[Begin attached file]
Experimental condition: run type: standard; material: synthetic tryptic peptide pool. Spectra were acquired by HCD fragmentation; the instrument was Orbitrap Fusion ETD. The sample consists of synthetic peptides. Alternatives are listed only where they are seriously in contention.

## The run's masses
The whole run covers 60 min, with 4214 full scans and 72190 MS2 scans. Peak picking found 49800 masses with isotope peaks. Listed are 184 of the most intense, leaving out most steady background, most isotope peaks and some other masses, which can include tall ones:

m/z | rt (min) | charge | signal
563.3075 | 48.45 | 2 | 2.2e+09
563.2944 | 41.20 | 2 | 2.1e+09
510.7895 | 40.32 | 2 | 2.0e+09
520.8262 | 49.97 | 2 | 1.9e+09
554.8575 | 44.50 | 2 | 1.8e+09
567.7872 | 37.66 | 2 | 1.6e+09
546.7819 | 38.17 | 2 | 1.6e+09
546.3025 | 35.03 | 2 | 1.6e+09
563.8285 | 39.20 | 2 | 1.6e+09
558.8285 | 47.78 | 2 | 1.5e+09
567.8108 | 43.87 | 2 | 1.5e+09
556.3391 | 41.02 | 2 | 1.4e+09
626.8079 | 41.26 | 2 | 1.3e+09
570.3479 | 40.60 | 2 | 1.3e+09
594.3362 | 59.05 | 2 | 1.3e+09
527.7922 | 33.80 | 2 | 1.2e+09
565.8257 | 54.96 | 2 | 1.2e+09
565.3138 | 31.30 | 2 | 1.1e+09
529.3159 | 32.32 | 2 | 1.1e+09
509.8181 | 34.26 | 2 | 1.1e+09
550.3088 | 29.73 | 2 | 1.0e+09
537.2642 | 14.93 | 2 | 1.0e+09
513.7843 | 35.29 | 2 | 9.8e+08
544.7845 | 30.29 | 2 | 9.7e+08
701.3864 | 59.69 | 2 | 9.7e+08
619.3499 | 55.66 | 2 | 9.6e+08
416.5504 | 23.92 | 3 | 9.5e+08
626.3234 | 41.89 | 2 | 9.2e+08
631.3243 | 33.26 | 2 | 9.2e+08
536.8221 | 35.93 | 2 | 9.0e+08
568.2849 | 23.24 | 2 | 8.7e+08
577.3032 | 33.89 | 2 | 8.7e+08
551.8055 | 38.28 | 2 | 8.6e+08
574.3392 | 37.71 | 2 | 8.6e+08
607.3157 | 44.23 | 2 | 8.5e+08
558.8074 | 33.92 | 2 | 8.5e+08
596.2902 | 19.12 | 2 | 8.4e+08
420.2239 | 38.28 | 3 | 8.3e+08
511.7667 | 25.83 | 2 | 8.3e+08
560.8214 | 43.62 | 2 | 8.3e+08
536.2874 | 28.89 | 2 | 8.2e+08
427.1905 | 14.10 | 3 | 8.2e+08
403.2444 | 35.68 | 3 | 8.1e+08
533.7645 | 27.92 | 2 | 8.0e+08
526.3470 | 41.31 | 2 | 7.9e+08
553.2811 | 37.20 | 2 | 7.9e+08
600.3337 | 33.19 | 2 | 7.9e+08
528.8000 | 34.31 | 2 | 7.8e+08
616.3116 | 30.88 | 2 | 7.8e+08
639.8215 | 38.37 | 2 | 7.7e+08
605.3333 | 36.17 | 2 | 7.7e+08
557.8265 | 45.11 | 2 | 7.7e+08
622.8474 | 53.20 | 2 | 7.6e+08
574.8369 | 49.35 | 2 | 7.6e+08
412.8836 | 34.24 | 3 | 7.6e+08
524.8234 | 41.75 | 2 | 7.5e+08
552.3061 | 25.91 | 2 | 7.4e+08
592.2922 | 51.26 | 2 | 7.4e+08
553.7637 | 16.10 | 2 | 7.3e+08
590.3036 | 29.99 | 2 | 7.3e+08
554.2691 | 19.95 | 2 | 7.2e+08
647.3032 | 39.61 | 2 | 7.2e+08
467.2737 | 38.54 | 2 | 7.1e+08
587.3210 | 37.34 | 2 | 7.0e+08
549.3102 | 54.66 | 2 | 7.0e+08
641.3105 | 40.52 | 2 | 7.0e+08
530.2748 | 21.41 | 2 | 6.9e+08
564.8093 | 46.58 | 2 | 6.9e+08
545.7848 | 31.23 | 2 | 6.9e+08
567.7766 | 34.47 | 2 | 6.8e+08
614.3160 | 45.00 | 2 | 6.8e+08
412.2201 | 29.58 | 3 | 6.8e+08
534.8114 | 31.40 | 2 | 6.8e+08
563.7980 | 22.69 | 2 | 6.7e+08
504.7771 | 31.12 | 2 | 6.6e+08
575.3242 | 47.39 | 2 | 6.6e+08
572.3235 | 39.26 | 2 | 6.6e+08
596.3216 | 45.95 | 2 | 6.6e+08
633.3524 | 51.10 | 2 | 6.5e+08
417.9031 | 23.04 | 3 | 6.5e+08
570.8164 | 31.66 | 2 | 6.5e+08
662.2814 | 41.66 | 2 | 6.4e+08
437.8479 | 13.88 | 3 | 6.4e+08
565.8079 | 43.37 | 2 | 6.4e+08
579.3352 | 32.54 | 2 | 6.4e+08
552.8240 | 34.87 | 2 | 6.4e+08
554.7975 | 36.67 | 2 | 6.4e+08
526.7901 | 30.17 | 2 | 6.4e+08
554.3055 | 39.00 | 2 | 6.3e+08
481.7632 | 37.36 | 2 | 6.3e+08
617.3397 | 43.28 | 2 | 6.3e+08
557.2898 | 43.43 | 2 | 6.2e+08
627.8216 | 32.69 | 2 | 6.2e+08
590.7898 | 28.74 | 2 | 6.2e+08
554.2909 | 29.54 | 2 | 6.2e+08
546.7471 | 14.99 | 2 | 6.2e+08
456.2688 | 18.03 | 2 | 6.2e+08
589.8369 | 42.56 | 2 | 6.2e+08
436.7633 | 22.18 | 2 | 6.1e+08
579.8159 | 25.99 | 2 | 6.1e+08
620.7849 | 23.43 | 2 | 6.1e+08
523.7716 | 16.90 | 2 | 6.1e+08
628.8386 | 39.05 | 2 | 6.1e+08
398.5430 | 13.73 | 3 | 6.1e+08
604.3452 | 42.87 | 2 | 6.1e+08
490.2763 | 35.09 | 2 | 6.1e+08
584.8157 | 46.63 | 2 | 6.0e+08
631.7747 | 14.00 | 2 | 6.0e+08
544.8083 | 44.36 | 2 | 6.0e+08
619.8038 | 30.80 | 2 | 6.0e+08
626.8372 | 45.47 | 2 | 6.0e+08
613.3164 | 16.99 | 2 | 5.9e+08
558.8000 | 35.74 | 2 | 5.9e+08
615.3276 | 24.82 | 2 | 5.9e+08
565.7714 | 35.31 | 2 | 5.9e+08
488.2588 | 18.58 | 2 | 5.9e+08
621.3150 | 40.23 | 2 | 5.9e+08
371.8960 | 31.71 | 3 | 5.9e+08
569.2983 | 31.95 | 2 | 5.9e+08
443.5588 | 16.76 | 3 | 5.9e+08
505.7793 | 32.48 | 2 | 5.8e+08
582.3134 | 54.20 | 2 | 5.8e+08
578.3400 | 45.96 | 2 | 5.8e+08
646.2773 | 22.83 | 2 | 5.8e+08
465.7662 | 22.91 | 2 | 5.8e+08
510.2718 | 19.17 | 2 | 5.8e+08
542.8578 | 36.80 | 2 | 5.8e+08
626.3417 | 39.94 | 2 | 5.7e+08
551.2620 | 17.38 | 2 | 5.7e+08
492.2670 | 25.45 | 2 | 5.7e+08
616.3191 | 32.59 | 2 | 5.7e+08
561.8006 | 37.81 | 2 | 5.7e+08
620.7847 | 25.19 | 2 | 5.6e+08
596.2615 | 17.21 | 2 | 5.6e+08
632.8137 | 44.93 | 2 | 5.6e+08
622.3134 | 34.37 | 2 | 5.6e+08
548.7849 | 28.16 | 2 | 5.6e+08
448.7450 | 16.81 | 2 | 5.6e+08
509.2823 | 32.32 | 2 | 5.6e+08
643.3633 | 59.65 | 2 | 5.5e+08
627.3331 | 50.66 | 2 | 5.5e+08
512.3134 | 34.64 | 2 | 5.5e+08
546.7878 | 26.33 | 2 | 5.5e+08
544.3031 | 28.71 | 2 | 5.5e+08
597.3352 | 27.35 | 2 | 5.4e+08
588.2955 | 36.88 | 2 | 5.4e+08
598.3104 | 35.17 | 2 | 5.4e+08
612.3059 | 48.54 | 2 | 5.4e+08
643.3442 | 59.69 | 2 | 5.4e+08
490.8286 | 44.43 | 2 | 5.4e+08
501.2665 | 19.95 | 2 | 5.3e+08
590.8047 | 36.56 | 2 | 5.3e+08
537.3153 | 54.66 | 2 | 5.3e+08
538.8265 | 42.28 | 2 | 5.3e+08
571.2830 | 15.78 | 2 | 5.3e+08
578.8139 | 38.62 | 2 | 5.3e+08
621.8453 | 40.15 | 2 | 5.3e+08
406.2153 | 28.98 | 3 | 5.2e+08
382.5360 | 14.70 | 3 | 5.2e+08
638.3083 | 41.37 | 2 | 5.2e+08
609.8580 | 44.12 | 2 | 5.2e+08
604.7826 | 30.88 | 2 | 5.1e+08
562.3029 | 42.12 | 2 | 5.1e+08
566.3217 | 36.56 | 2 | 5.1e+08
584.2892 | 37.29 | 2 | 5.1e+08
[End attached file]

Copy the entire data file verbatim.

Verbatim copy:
Experimental condition: run type: standard; material: synthetic tryptic peptide pool. Spectra were acquired by HCD fragmentation; the instrument was Orbitrap Fusion ETD. The sample consists of synthetic peptides. Alternatives are listed only where they are seriously in contention.

## The run's masses
The whole run covers 60 min, with 4214 full scans and 72190 MS2 scans. Peak picking found 49800 masses with isotope peaks. Listed are 184 of the most intense, leaving out most steady background, most isotope peaks and some other masses, which can include tall ones:

m/z | rt (min) | charge | signal
563.3075 | 48.45 | 2 | 2.2e+09
563.2944 | 41.20 | 2 | 2.1e+09
510.7895 | 40.32 | 2 | 2.0e+09
520.8262 | 49.97 | 2 | 1.9e+09
554.8575 | 44.50 | 2 | 1.8e+09
567.7872 | 37.66 | 2 | 1.6e+09
546.7819 | 38.17 | 2 | 1.6e+09
546.3025 | 35.03 | 2 | 1.6e+09
563.8285 | 39.20 | 2 | 1.6e+09
558.8285 | 47.78 | 2 | 1.5e+09
567.8108 | 43.87 | 2 | 1.5e+09
556.3391 | 41.02 | 2 | 1.4e+09
626.8079 | 41.26 | 2 | 1.3e+09
570.3479 | 40.60 | 2 | 1.3e+09
594.3362 | 59.05 | 2 | 1.3e+09
527.7922 | 33.80 | 2 | 1.2e+09
565.8257 | 54.96 | 2 | 1.2e+09
565.3138 | 31.30 | 2 | 1.1e+09
529.3159 | 32.32 | 2 | 1.1e+09
509.8181 | 34.26 | 2 | 1.1e+09
550.3088 | 29.73 | 2 | 1.0e+09
537.2642 | 14.93 | 2 | 1.0e+09
513.7843 | 35.29 | 2 | 9.8e+08
544.7845 | 30.29 | 2 | 9.7e+08
701.3864 | 59.69 | 2 | 9.7e+08
619.3499 | 55.66 | 2 | 9.6e+08
416.5504 | 23.92 | 3 | 9.5e+08
626.3234 | 41.89 | 2 | 9.2e+08
631.3243 | 33.26 | 2 | 9.2e+08
536.8221 | 35.93 | 2 | 9.0e+08
568.2849 | 23.24 | 2 | 8.7e+08
577.3032 | 33.89 | 2 | 8.7e+08
551.8055 | 38.28 | 2 | 8.6e+08
574.3392 | 37.71 | 2 | 8.6e+08
607.3157 | 44.23 | 2 | 8.5e+08
558.8074 | 33.92 | 2 | 8.5e+08
596.2902 | 19.12 | 2 | 8.4e+08
420.2239 | 38.28 | 3 | 8.3e+08
511.7667 | 25.83 | 2 | 8.3e+08
560.8214 | 43.62 | 2 | 8.3e+08
536.2874 | 28.89 | 2 | 8.2e+08
427.1905 | 14.10 | 3 | 8.2e+08
403.2444 | 35.68 | 3 | 8.1e+08
533.7645 | 27.92 | 2 | 8.0e+08
526.3470 | 41.31 | 2 | 7.9e+08
553.2811 | 37.20 | 2 | 7.9e+08
600.3337 | 33.19 | 2 | 7.9e+08
528.8000 | 34.31 | 2 | 7.8e+08
616.3116 | 30.88 | 2 | 7.8e+08
639.8215 | 38.37 | 2 | 7.7e+08
605.3333 | 36.17 | 2 | 7.7e+08
557.8265 | 45.11 | 2 | 7.7e+08
622.8474 | 53.20 | 2 | 7.6e+08
574.8369 | 49.35 | 2 | 7.6e+08
412.8836 | 34.24 | 3 | 7.6e+08
524.8234 | 41.75 | 2 | 7.5e+08
552.3061 | 25.91 | 2 | 7.4e+08
592.2922 | 51.26 | 2 | 7.4e+08
553.7637 | 16.10 | 2 | 7.3e+08
590.3036 | 29.99 | 2 | 7.3e+08
554.2691 | 19.95 | 2 | 7.2e+08
647.3032 | 39.61 | 2 | 7.2e+08
467.2737 | 38.54 | 2 | 7.1e+08
587.3210 | 37.34 | 2 | 7.0e+08
549.3102 | 54.66 | 2 | 7.0e+08
641.3105 | 40.52 | 2 | 7.0e+08
530.2748 | 21.41 | 2 | 6.9e+08
564.8093 | 46.58 | 2 | 6.9e+08
545.7848 | 31.23 | 2 | 6.9e+08
567.7766 | 34.47 | 2 | 6.8e+08
614.3160 | 45.00 | 2 | 6.8e+08
412.2201 | 29.58 | 3 | 6.8e+08
534.8114 | 31.40 | 2 | 6.8e+08
563.7980 | 22.69 | 2 | 6.7e+08
504.7771 | 31.12 | 2 | 6.6e+08
575.3242 | 47.39 | 2 | 6.6e+08
572.3235 | 39.26 | 2 | 6.6e+08
596.3216 | 45.95 | 2 | 6.6e+08
633.3524 | 51.10 | 2 | 6.5e+08
417.9031 | 23.04 | 3 | 6.5e+08
570.8164 | 31.66 | 2 | 6.5e+08
662.2814 | 41.66 | 2 | 6.4e+08
437.8479 | 13.88 | 3 | 6.4e+08
565.8079 | 43.37 | 2 | 6.4e+08
579.3352 | 32.54 | 2 | 6.4e+08
552.8240 | 34.87 | 2 | 6.4e+08
554.7975 | 36.67 | 2 | 6.4e+08
526.7901 | 30.17 | 2 | 6.4e+08
554.3055 | 39.00 | 2 | 6.3e+08
481.7632 | 37.36 | 2 | 6.3e+08
617.3397 | 43.28 | 2 | 6.3e+08
557.2898 | 43.43 | 2 | 6.2e+08
627.8216 | 32.69 | 2 | 6.2e+08
590.7898 | 28.74 | 2 | 6.2e+08
554.2909 | 29.54 | 2 | 6.2e+08
546.7471 | 14.99 | 2 | 6.2e+08
456.2688 | 18.03 | 2 | 6.2e+08
589.8369 | 42.56 | 2 | 6.2e+08
436.7633 | 22.18 | 2 | 6.1e+08
579.8159 | 25.99 | 2 | 6.1e+08
620.7849 | 23.43 | 2 | 6.1e+08
523.7716 | 16.90 | 2 | 6.1e+08
628.8386 | 39.05 | 2 | 6.1e+08
398.5430 | 13.73 | 3 | 6.1e+08
604.3452 | 42.87 | 2 | 6.1e+08
490.2763 | 35.09 | 2 | 6.1e+08
584.8157 | 46.63 | 2 | 6.0e+08
631.7747 | 14.00 | 2 | 6.0e+08
544.8083 | 44.36 | 2 | 6.0e+08
619.8038 | 30.80 | 2 | 6.0e+08
626.8372 | 45.47 | 2 | 6.0e+08
613.3164 | 16.99 | 2 | 5.9e+08
558.8000 | 35.74 | 2 | 5.9e+08
615.3276 | 24.82 | 2 | 5.9e+08
565.7714 | 35.31 | 2 | 5.9e+08
488.2588 | 18.58 | 2 | 5.9e+08
621.3150 | 40.23 | 2 | 5.9e+08
371.8960 | 31.71 | 3 | 5.9e+08
569.2983 | 31.95 | 2 | 5.9e+08
443.5588 | 16.76 | 3 | 5.9e+08
505.7793 | 32.48 | 2 | 5.8e+08
582.3134 | 54.20 | 2 | 5.8e+08
578.3400 | 45.96 | 2 | 5.8e+08
646.2773 | 22.83 | 2 | 5.8e+08
465.7662 | 22.91 | 2 | 5.8e+08
510.2718 | 19.17 | 2 | 5.8e+08
542.8578 | 36.80 | 2 | 5.8e+08
626.3417 | 39.94 | 2 | 5.7e+08
551.2620 | 17.38 | 2 | 5.7e+08
492.2670 | 25.45 | 2 | 5.7e+08
616.3191 | 32.59 | 2 | 5.7e+08
561.8006 | 37.81 | 2 | 5.7e+08
620.7847 | 25.19 | 2 | 5.6e+08
596.2615 | 17.21 | 2 | 5.6e+08
632.8137 | 44.93 | 2 | 5.6e+08
622.3134 | 34.37 | 2 | 5.6e+08
548.7849 | 28.16 | 2 | 5.6e+08
448.7450 | 16.81 | 2 | 5.6e+08
509.2823 | 32.32 | 2 | 5.6e+08
643.3633 | 59.65 | 2 | 5.5e+08
627.3331 | 50.66 | 2 | 5.5e+08
512.3134 | 34.64 | 2 | 5.5e+08
546.7878 | 26.33 | 2 | 5.5e+08
544.3031 | 28.71 | 2 | 5.5e+08
597.3352 | 27.35 | 2 | 5.4e+08
588.2955 | 36.88 | 2 | 5.4e+08
598.3104 | 35.17 | 2 | 5.4e+08
612.3059 | 48.54 | 2 | 5.4e+08
643.3442 | 59.69 | 2 | 5.4e+08
490.8286 | 44.43 | 2 | 5.4e+08
501.2665 | 19.95 | 2 | 5.3e+08
590.8047 | 36.56 | 2 | 5.3e+08
537.3153 | 54.66 | 2 | 5.3e+08
538.8265 | 42.28 | 2 | 5.3e+08
571.2830 | 15.78 | 2 | 5.3e+08
578.8139 | 38.62 | 2 | 5.3e+08
621.8453 | 40.15 | 2 | 5.3e+08
406.2153 | 28.98 | 3 | 5.2e+08
382.5360 | 14.70 | 3 | 5.2e+08
638.3083 | 41.37 | 2 | 5.2e+08
609.8580 | 44.12 | 2 | 5.2e+08
604.7826 | 30.88 | 2 | 5.1e+08
562.3029 | 42.12 | 2 | 5.1e+08
566.3217 | 36.56 | 2 | 5.1e+08
584.2892 | 37.29 | 2 | 5.1e+08